Fellow Challenges Researchers on Animal Testing
26th September 2011
Centre Fellow Dr Andrew Knight has challenged the utility of animal testing at three international conferences on laboratory animal science.
Dr Knight, who is a veterinarian and a bioethicist, called upon the research community to more accurately weigh the likely human benefits against the costs to animals enrolled in invasive research programmes. “Too often”, he asserted, “studies following animal research have demonstrated that assumptions of medical benefits were unrealistic. An accurate weighing of the likely costs and benefits of such research is expected by society, required by legislation, and is morally imperative.”
Dr Knight lectured at the Third East Mediterranean International Council for Laboratory Animal Science Symposium in Istanbul in June (see here), the Eighth World Congress on Alternatives and Animal Use in the Life Sciences in Montreal in August (see here), and the 49th Annual Meeting of the Society for Laboratory Animal Science in Dresden, in September (see here). The latter is Europe’s largest annual laboratory animal science conference.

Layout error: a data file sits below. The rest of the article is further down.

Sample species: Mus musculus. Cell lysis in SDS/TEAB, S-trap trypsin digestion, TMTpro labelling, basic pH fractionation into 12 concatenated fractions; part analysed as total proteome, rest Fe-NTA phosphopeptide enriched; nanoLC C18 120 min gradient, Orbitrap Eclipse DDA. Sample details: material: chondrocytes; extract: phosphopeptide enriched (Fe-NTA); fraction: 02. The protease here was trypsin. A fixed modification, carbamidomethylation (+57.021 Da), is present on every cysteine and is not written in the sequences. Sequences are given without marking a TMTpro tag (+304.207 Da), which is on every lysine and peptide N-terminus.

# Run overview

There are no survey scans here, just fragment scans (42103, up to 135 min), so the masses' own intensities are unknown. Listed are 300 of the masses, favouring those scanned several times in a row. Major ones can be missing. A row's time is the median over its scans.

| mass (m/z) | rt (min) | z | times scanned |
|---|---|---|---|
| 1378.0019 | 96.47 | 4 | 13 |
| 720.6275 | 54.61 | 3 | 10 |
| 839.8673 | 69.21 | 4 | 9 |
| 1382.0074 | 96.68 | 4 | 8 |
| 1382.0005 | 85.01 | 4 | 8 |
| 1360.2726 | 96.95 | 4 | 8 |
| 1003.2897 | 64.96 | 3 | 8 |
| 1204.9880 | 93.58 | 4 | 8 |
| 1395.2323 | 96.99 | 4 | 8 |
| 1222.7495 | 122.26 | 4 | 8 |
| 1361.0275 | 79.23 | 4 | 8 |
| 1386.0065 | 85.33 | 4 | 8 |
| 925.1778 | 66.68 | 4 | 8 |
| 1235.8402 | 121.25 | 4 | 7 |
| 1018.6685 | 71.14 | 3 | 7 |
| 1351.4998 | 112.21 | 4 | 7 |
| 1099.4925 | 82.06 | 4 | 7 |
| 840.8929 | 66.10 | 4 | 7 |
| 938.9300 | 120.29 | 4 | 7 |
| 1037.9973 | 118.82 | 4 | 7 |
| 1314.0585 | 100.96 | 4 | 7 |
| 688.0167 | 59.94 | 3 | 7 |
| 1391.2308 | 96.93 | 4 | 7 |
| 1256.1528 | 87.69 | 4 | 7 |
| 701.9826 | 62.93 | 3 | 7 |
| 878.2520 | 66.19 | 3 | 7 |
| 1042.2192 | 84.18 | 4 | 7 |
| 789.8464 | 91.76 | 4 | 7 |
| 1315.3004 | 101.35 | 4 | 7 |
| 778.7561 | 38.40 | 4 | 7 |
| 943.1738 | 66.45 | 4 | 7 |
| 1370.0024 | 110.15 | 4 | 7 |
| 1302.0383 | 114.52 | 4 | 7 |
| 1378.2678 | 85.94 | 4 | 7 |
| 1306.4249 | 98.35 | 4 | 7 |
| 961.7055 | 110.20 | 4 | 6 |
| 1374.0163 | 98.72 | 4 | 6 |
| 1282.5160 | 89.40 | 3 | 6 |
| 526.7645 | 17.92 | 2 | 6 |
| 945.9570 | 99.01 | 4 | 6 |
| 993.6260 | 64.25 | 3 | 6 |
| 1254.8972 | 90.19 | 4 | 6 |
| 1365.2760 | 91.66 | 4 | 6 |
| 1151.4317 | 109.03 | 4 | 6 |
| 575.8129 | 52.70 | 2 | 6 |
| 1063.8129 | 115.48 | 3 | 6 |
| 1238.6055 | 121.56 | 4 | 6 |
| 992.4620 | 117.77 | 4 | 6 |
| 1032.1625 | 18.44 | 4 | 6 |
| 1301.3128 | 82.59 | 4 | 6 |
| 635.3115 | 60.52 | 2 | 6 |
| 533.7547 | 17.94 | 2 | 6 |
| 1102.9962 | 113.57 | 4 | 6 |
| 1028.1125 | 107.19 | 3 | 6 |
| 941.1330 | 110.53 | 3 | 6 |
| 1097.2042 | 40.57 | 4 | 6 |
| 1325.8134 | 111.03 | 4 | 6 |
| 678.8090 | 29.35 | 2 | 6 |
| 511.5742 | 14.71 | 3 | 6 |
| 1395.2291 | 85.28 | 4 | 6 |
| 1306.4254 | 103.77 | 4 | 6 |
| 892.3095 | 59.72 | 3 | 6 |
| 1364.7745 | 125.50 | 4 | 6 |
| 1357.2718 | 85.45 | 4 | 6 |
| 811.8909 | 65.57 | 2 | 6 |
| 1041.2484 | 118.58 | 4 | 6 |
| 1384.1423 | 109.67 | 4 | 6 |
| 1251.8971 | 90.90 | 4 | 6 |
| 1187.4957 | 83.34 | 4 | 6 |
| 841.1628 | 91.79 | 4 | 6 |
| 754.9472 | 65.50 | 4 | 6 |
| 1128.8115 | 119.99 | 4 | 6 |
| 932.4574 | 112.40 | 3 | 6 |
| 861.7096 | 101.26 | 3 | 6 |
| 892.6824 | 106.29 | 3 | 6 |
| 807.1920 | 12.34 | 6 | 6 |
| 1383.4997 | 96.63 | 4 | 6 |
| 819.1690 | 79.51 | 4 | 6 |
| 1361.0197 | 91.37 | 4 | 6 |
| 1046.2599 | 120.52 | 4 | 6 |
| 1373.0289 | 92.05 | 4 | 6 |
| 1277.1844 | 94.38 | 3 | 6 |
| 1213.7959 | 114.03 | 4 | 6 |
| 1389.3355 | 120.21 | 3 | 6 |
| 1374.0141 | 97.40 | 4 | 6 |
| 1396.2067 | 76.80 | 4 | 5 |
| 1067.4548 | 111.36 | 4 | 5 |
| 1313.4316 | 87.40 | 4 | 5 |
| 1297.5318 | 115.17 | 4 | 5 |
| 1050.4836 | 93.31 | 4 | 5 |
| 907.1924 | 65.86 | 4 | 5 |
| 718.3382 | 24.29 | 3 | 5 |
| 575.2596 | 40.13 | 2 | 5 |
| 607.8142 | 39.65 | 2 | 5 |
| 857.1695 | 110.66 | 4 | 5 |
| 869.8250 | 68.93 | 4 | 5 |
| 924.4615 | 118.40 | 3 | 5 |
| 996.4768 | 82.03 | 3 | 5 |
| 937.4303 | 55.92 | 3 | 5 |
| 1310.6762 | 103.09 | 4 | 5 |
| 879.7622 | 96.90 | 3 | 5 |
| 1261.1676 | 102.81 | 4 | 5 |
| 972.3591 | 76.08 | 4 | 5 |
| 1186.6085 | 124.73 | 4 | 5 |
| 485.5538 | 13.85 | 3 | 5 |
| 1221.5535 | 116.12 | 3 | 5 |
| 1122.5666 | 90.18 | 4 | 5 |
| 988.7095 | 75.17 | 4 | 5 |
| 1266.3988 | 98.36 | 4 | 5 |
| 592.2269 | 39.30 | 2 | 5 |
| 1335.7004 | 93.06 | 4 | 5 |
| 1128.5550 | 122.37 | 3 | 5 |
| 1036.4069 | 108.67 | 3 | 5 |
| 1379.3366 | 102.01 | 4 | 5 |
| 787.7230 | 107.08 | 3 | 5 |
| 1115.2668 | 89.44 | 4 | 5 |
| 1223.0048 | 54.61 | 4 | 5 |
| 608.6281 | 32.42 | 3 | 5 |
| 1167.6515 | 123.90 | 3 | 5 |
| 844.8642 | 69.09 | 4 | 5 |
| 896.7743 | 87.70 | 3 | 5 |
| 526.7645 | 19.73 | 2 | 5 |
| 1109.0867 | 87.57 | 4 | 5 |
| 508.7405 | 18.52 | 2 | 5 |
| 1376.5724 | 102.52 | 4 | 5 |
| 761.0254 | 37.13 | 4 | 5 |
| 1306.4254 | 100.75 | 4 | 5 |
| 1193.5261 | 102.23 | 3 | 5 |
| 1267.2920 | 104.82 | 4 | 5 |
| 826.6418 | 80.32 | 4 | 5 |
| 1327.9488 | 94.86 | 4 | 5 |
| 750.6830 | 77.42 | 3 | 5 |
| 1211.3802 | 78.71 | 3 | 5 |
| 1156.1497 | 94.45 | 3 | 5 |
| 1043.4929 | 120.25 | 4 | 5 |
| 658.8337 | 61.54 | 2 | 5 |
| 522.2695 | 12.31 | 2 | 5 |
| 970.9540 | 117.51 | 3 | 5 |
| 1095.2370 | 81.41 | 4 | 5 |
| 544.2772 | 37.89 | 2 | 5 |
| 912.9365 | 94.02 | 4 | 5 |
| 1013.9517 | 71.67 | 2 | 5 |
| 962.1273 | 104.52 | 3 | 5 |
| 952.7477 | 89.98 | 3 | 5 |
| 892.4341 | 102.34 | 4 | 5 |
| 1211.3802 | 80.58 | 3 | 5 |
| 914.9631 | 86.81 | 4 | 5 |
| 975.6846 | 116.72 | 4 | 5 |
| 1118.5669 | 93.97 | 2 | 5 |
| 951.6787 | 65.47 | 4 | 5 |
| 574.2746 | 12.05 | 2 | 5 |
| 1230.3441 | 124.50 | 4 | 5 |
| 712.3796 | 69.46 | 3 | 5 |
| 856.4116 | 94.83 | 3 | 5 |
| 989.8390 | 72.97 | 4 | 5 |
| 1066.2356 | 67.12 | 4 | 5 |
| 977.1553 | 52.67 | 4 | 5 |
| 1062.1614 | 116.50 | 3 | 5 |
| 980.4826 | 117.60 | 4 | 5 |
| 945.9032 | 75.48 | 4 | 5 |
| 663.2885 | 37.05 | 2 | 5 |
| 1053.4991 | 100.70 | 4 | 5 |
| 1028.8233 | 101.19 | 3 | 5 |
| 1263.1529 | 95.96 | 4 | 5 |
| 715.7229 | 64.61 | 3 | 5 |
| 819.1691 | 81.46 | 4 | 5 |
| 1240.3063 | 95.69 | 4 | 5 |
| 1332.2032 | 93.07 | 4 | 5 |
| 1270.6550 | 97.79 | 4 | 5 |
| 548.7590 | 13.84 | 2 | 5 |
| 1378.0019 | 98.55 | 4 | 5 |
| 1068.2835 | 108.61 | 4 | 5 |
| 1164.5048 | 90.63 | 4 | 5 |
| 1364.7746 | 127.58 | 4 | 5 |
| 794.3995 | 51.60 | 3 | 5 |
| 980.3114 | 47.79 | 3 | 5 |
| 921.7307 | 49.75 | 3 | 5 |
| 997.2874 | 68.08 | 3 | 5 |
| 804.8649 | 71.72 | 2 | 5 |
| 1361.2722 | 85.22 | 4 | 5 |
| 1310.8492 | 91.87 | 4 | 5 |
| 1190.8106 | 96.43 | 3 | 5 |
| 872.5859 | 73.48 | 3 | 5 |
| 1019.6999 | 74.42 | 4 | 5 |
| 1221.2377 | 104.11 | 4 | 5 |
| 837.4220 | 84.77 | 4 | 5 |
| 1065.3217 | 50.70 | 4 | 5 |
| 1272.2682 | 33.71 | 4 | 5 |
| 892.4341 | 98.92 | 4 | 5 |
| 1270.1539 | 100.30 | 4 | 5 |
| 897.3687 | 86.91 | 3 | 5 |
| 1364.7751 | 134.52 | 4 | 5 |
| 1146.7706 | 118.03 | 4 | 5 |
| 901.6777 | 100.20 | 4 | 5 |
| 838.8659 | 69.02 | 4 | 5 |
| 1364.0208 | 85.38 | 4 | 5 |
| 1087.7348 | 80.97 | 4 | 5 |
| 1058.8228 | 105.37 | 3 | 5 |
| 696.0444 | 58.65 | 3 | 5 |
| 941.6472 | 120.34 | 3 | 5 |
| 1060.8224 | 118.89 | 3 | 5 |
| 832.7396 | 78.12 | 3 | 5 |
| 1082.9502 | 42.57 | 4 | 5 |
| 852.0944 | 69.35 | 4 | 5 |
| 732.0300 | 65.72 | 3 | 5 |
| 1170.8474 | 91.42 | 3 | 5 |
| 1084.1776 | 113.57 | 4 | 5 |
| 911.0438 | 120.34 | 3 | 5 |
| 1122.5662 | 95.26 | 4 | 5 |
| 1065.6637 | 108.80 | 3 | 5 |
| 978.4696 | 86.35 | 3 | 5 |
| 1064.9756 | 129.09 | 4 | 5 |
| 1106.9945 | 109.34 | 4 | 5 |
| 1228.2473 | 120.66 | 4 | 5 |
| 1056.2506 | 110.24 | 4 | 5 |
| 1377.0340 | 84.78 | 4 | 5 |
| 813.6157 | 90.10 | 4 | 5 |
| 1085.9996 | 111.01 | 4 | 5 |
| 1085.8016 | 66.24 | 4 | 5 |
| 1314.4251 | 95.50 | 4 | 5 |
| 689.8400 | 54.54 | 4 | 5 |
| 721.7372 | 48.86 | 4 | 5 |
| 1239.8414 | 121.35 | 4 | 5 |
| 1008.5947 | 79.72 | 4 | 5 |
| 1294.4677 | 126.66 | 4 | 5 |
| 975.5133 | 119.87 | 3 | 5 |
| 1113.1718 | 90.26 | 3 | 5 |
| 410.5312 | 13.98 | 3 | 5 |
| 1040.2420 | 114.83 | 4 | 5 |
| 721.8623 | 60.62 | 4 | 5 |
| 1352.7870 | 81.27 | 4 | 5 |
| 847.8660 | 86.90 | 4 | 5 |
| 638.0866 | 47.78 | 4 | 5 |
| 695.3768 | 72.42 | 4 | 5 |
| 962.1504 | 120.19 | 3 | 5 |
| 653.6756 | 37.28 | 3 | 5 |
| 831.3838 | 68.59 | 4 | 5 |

Dr Knight’s presentations summarised key evidence about the human clinical utility of invasive animal research, and its animal welfare costs, contained within his book The Costs and Benefits of Animal Experiments (see here).
The latter was recently published as part of the Centre’s Series on Animal Ethics, in conjunction with Palgrave Macmillan.
Dr Knight is available for further presentations. His website is here.